Central Bank of Nigeria, CBN, has said the cut in Cash Reserve Ratio, CRR, to 25 percent from 31 percent had injected N300 billion into the financial system, Moses Tule, monetary policy director at the apex said according to a Reuters report.
In the same vein, Tule affirmed that the CBN believes there is adequate liquidity in the Nigerian banking system despite its slowing economic growth the report said.
It noted that prior to the move, liquidity on the interbank market had depleted after commercial banks were ordered to move government revenue to the Treasury Single Account (TSA) at the central bank which ended September 15, as part of President Muhammadu Buhari’s move to check deepening corruption in the nation.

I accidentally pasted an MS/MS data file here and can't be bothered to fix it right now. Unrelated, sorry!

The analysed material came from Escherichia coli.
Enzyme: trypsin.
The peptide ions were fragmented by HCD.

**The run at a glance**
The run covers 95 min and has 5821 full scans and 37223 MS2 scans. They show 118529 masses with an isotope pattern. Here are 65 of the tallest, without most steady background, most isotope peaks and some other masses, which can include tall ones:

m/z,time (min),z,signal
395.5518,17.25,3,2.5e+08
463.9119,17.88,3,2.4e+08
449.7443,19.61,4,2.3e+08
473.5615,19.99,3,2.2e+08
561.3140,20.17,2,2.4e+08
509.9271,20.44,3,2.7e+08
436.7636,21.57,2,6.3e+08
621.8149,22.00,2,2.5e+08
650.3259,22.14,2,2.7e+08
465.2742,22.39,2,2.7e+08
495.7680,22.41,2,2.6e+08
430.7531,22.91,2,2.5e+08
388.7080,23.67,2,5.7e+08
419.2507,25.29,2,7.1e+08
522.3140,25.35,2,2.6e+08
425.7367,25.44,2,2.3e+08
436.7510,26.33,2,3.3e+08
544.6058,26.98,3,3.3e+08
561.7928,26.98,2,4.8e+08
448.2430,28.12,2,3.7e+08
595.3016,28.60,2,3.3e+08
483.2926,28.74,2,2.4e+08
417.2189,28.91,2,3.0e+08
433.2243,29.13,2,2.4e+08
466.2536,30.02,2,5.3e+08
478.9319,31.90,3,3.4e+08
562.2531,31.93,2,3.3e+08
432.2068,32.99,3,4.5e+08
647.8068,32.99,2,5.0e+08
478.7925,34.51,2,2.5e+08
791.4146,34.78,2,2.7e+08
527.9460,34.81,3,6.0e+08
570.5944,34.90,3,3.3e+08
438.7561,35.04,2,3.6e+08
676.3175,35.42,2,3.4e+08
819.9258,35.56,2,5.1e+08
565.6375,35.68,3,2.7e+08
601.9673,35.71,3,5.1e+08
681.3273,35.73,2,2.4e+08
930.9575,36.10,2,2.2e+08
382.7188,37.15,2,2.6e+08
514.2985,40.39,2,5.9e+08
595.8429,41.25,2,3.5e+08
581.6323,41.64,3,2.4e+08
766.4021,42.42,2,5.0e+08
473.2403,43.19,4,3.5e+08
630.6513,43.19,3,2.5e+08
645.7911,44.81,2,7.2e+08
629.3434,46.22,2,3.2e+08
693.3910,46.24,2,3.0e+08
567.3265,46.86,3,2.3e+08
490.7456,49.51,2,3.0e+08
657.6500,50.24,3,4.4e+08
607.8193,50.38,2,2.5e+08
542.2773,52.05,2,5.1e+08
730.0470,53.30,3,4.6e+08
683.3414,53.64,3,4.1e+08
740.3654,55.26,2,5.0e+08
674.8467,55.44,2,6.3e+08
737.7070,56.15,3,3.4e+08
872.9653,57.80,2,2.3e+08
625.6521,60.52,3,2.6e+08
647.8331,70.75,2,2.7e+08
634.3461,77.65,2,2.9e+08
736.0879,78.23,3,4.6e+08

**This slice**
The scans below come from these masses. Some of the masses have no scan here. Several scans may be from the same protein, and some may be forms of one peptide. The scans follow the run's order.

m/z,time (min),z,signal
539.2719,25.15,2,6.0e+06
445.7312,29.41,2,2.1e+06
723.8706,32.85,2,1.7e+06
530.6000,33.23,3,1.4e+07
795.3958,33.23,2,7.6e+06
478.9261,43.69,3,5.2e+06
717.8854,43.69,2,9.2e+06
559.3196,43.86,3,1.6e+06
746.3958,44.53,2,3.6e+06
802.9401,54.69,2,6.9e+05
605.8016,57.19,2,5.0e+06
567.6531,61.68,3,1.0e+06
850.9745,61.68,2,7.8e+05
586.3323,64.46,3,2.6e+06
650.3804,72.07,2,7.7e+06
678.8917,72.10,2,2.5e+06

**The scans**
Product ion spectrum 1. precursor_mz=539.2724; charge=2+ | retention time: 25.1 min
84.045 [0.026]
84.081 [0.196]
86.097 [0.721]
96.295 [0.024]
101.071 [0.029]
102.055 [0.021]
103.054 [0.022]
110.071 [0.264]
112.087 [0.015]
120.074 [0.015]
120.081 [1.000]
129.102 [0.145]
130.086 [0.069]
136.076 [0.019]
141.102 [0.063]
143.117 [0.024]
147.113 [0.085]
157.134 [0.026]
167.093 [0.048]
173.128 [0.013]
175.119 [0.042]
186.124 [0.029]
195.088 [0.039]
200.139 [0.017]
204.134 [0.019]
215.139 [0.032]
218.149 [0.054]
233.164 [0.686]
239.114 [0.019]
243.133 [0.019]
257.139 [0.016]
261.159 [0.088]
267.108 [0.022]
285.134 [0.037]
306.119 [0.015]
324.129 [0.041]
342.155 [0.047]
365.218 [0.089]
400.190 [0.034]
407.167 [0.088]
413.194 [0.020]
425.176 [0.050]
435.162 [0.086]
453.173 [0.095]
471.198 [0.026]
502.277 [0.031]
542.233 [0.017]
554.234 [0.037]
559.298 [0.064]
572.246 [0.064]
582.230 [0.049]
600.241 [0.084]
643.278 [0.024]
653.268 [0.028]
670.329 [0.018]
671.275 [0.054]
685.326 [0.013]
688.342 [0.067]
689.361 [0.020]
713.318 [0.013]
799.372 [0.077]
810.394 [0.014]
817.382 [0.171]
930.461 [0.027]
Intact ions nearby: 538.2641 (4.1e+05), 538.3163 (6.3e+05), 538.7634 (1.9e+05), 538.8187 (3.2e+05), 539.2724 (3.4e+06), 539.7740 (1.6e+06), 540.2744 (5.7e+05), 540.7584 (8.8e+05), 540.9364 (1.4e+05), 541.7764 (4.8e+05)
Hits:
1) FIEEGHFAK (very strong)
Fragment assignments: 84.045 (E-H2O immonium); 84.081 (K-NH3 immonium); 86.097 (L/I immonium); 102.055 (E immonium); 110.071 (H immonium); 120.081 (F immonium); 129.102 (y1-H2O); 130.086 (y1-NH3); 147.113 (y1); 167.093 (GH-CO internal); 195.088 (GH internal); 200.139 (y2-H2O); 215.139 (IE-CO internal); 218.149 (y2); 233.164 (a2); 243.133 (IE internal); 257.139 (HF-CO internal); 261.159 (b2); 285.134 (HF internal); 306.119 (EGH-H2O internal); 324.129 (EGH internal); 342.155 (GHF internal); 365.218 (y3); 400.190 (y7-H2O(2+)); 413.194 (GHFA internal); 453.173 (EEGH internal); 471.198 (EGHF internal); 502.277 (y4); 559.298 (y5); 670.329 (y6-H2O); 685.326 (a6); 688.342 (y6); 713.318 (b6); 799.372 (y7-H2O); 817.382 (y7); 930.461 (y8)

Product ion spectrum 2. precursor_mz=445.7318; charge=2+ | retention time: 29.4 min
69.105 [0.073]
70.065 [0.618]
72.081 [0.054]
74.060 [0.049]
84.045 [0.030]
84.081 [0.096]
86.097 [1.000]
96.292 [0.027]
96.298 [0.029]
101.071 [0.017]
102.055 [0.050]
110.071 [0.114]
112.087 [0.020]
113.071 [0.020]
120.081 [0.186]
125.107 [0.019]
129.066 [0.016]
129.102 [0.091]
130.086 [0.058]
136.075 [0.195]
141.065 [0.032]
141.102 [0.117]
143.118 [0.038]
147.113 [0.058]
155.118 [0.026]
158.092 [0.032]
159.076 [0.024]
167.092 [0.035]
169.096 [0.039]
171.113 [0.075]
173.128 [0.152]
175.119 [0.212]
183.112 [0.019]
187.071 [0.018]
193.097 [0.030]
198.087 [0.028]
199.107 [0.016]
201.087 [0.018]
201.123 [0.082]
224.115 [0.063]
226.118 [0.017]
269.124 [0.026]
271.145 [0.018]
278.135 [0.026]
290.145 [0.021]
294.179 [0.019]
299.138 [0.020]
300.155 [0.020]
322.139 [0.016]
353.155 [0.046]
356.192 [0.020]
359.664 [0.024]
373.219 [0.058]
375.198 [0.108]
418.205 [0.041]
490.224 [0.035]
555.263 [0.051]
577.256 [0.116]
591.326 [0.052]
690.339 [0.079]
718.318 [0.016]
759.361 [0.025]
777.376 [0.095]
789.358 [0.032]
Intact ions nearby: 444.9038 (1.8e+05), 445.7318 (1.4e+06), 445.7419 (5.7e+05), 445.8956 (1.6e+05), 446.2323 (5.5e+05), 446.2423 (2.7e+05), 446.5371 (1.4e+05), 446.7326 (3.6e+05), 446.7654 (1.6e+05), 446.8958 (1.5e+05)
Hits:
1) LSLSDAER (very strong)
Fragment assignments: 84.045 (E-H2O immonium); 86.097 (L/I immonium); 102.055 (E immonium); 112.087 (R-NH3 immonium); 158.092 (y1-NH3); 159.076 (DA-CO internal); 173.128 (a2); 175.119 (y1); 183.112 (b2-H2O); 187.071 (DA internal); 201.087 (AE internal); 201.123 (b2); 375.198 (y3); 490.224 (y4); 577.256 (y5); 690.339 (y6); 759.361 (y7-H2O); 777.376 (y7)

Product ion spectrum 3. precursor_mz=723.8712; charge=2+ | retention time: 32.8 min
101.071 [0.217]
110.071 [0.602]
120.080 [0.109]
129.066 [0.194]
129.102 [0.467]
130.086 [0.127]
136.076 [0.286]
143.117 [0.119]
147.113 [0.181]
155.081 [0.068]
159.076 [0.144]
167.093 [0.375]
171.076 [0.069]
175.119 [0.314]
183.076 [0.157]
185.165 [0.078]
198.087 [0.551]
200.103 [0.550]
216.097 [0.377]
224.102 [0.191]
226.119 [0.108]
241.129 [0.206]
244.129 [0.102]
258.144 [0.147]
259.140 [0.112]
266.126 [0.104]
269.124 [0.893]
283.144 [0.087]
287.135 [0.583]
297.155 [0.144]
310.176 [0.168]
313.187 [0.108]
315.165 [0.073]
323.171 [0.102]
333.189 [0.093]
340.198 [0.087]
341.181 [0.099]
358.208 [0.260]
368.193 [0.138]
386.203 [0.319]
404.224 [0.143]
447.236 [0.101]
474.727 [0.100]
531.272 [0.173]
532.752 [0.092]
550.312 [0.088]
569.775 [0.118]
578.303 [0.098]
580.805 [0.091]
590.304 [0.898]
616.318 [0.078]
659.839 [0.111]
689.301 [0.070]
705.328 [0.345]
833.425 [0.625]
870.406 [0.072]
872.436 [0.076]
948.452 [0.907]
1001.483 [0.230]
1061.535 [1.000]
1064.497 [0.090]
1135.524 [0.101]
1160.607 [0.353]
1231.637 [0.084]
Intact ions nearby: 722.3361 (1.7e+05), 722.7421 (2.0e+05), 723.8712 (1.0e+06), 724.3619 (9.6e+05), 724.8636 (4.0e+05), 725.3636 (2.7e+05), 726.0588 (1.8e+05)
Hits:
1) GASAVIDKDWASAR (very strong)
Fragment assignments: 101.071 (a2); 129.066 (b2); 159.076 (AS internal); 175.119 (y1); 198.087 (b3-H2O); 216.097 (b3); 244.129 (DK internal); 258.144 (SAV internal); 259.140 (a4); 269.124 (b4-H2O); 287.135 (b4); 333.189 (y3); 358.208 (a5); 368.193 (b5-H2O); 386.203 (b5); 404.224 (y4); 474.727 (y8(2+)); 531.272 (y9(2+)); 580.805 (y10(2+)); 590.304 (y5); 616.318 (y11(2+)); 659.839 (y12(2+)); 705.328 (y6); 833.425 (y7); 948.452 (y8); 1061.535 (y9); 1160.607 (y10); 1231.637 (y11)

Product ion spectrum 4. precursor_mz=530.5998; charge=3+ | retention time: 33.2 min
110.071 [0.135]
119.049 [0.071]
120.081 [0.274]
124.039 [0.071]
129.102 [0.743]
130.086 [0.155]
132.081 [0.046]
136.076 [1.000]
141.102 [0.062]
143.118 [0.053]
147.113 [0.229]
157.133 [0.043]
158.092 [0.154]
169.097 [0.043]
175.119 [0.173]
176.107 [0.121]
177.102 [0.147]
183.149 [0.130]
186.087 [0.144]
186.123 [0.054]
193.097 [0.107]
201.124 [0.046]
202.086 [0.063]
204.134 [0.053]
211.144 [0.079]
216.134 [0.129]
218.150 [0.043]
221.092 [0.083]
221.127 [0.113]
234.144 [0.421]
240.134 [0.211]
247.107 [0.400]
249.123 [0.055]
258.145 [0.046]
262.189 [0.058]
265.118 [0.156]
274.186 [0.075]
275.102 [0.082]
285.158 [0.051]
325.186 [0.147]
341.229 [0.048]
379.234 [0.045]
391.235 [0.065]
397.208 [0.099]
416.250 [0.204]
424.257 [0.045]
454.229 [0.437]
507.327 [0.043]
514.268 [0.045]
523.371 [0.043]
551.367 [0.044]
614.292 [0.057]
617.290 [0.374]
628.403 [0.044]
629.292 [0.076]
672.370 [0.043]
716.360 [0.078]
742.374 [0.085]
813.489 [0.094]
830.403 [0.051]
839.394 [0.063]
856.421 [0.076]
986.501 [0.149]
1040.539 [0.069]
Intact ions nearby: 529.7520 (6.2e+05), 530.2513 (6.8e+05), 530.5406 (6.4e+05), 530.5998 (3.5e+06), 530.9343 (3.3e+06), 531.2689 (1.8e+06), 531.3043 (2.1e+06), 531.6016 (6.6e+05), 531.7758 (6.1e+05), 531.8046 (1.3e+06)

The report says JP Morgan’s decision to remove Nigeria from its influential emerging markets bond index (GBI-EM), which means investment funds tracking the index will sell Nigerian bonds, added to upward pressure on national borrowing costs.
“There’s sufficient liquidity in the Nigerian banking system to take up whatever foreign investors may dump, so we are not disturbed,” the report quoted Tule as saying.
“By cutting the cash reserve ratio, we introduced back more than 300 billion naira,” he said adding, however, that the bank was “concerned that the economy is slowing”.
The report further affirmed that growth halved in the second quarter compared with the same period last year, prompting Godwin Emefiele, the Central Bank Governor, to say at last week’s monetary policy committee meeting that the economy was at risk of slipping into recession in 2016.
However, Banks are of divergent views on the single account and its impact on their operations, some say it’s necessary for the economy to boom, others say no matter what happens, they will find a way around it and improve on their operations.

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